Like your aunt dancing to Daft Punk at a family wedding, when older established companies attempt to plug into the zeitgeist the results are often embarrassing. Across industry established organizations are experiencing a midlife crisis as younger more agile startups begin to erode their customer base. Instead of buying the sports car and dyeing their hair many established companies have lurched towards customer experience as a way to remain cool or relevant with predictably embarrassing results.
Interest in customer experience has been driven by lifestyle brands such as Apple, Disney and Nike, brands we enjoy using because they are associated with leisure experiences. The word “experience” gives the impression that we enjoy using the product or service, yet in our day to day lives we engage with many organizations on a purely transactional basis. Whether it’s a bank, an insurance provider or a utility, most of the time we are simply looking for process or transactional efficiency. Nothing more. Failure to understand this has led many organizations down the wrong path that views customer experience from a leisure rather than a process excellence perspective. I certainly don’t need my bank to start giving me discounted hotel bookings (they do), my ISP to give me tickets to the football (they did) or my dentist to give neck rubs (not yet).
In financial services and insurance it’s very easy to see the attraction of trying to focus on customer experience in market sector with few other product differentiators. UK banks have been quick to jump on the customer experience bandwagon but are mistakenly taking the leisure rather than process excellence route. Today UK banks currently offer lifestyle benefits such as movie downloads, cinema tickets, hotel booking discounts, airport lounge access, concert tickets and will writing services. The availability of these “benefits” poses a number of questions. First of all why are banks even offering these benefits in the first place? Cinema tickets, movie downloads and hotel discounts are benefits completely unrelated to their core business. Secondly why are banks providing these dubious benefits while they continue to suffer embarrassing outages, IT problems and customers struggle to talk to a human advisor? Also who joins a bank because of their will writing service?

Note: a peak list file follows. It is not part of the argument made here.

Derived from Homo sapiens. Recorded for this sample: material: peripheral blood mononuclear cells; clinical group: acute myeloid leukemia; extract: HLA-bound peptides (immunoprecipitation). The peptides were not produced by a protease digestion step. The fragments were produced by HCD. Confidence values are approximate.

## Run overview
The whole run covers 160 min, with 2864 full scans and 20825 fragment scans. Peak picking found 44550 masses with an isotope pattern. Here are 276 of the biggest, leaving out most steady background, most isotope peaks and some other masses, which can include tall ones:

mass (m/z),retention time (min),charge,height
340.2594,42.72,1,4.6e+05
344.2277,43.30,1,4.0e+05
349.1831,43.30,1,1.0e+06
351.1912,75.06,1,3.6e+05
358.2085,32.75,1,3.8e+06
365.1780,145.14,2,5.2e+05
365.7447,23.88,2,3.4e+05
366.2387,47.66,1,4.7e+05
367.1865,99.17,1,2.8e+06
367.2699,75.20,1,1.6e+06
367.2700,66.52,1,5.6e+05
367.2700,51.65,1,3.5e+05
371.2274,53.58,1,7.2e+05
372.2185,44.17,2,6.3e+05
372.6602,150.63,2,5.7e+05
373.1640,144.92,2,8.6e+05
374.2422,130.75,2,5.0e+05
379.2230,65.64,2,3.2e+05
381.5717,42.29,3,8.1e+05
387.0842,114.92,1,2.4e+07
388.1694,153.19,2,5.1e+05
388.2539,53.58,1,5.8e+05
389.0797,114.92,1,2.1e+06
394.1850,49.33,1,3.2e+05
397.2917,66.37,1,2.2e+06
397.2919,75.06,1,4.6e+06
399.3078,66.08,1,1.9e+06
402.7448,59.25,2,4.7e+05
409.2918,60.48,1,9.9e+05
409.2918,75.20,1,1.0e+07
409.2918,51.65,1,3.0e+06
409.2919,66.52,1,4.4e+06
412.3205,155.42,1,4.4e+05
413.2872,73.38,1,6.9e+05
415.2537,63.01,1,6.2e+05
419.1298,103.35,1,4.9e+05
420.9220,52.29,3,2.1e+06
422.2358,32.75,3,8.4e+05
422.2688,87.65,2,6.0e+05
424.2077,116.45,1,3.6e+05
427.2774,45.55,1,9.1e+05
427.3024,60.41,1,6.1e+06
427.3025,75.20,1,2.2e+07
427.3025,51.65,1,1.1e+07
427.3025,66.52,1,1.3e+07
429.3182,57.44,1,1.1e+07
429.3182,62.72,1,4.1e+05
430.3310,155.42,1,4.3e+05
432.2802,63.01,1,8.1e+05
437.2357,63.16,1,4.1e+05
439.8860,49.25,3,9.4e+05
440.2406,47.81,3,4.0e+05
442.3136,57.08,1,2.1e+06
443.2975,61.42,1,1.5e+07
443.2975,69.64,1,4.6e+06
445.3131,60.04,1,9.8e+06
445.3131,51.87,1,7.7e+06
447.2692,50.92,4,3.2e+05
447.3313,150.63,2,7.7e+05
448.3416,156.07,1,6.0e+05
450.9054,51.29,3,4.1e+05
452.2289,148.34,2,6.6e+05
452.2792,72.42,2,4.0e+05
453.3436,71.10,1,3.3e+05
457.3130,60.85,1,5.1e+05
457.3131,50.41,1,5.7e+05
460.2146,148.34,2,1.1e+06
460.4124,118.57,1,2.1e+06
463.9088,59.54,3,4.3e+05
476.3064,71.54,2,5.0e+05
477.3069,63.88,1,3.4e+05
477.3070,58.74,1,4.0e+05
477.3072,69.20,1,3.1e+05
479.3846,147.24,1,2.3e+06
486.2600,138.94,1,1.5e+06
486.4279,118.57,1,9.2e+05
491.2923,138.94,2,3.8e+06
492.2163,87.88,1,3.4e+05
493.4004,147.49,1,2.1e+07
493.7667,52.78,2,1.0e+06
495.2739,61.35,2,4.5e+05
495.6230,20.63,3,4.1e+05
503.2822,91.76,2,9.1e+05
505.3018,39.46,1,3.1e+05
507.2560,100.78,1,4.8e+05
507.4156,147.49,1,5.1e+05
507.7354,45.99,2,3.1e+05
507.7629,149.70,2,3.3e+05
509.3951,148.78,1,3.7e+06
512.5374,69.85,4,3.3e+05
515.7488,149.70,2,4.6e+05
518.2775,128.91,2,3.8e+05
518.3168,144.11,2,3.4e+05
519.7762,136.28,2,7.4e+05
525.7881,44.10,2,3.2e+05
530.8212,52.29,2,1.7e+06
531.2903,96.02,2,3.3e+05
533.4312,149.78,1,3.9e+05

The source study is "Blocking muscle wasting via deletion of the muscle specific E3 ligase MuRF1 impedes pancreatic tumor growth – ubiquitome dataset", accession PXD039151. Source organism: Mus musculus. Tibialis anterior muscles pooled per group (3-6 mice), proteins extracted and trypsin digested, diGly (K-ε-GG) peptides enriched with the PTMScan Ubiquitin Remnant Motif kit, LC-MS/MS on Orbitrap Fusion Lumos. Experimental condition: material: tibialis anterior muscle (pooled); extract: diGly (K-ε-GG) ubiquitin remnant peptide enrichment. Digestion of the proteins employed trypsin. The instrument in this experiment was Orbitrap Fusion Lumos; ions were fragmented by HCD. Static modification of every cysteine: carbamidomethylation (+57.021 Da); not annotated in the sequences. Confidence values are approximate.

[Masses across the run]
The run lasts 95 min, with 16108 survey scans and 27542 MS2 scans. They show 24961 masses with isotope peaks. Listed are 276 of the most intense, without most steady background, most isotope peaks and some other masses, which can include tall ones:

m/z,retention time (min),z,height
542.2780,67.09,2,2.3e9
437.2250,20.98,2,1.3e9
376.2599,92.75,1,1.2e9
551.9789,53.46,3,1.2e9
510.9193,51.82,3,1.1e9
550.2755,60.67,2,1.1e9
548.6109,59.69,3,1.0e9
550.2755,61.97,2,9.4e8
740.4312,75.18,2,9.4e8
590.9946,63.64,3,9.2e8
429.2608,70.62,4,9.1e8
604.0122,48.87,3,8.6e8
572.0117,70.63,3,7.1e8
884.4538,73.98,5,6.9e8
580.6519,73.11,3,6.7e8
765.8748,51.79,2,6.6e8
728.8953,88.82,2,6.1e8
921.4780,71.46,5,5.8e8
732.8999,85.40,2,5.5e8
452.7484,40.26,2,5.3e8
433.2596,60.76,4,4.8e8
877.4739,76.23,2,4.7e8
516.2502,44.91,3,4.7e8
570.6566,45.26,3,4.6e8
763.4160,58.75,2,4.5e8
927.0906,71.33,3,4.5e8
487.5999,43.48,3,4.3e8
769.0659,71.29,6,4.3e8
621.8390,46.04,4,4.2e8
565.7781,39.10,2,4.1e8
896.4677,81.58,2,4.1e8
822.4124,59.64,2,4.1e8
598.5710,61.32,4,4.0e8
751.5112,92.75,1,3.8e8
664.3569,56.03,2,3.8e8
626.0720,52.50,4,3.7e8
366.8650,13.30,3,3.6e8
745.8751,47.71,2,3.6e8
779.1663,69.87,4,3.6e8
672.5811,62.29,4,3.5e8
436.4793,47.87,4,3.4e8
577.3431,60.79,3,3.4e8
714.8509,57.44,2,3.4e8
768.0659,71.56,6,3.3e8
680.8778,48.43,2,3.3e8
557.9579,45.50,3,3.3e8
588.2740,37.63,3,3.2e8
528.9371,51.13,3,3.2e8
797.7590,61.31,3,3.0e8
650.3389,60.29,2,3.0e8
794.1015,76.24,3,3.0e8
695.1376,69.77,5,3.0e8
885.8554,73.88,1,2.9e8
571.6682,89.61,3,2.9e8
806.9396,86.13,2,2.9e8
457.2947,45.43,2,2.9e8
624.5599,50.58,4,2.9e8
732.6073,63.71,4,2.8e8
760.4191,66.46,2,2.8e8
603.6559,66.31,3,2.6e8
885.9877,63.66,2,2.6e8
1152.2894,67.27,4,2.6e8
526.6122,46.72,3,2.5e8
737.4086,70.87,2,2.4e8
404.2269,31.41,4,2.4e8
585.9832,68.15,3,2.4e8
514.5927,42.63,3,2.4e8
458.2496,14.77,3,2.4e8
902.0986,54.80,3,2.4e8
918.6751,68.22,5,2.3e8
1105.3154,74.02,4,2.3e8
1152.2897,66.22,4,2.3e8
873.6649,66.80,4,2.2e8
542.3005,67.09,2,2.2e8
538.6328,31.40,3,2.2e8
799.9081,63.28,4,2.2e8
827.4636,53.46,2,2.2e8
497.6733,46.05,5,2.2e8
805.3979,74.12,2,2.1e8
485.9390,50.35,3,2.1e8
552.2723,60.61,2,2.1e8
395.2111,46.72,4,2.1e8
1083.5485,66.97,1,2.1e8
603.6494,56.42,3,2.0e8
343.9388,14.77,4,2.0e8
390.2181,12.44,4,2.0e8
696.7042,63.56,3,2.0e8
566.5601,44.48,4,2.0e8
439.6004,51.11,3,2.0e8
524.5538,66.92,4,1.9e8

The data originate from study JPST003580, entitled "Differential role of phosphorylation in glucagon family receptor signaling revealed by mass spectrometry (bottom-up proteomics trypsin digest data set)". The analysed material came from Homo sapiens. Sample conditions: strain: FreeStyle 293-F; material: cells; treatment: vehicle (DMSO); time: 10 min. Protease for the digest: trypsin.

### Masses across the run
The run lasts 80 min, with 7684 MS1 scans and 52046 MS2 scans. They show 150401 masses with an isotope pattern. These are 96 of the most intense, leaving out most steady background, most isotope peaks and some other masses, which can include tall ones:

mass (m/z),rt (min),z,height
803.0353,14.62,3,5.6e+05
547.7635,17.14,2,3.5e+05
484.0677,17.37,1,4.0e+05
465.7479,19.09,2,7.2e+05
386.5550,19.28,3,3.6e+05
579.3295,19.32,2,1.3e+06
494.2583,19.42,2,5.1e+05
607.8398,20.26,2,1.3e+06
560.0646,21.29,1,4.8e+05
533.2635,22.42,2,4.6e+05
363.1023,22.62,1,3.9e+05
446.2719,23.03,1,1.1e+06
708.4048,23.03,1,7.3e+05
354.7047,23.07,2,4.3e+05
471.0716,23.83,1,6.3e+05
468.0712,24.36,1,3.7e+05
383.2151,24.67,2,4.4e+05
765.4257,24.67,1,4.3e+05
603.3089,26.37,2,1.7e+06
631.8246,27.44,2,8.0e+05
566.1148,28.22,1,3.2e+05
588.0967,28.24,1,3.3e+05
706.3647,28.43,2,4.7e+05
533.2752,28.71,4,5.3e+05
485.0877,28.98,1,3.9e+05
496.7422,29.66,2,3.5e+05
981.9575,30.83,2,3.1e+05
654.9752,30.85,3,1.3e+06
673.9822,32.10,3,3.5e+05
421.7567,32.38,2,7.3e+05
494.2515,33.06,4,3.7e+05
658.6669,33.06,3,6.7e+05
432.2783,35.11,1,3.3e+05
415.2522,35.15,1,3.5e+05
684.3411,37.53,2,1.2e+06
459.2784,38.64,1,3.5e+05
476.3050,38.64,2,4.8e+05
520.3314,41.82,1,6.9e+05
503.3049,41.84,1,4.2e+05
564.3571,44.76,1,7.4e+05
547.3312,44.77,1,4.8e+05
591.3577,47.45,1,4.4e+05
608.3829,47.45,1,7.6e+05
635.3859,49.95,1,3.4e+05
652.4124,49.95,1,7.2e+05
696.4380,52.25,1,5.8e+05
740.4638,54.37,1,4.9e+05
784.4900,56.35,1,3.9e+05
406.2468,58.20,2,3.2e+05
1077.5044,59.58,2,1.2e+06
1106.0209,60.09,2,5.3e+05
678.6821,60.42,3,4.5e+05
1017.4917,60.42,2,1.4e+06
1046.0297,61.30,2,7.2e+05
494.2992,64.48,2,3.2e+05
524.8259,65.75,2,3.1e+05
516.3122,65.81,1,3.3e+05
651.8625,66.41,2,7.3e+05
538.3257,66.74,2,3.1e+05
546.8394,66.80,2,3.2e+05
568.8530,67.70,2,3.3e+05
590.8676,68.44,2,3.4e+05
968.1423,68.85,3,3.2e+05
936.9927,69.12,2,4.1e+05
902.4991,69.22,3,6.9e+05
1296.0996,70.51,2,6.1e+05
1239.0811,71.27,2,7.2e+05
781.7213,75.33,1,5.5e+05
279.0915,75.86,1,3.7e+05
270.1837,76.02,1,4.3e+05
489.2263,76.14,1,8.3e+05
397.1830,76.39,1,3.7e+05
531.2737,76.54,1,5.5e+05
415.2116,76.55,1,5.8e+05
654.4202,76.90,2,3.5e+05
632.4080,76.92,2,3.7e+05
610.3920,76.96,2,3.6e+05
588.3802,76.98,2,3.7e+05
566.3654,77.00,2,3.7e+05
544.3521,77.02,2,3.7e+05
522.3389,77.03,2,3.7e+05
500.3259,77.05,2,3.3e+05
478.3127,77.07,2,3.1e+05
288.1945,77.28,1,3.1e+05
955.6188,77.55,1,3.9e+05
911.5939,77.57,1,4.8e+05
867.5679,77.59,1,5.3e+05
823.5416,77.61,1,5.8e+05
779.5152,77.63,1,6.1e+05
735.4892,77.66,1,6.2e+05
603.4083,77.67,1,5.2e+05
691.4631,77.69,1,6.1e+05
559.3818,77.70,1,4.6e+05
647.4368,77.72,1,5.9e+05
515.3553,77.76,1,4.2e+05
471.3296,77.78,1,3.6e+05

Customer experience is often defined as how customers perceive their interactions with an organization. Each one of these interactions is a business process. Many customer experience leaders just execute their business processes better than their competitors. Take for example customer experience leaders; Amazon, Apple and First Direct. All three organizations execute their key business processes with precision and better than their competitors. Amazon excels in logistics processes, Apple in supply chain and research and development. First Direct show that by focusing on core customer processes and not gimmicks banks can transform customer experience.
This week more service outages hit the UK banking industry. Offering lifestyle benefits while struggling to keep the lights on shows a complete or deliberate misunderstanding of customer experience. A classic case of fur coat and no knickers as my mum used to say. Forget the VIP lounges and the tennis tickets if banks want to transform customer experience they need to focus on process excellence. Instead many UK banks are participating in a great customer experience swindle.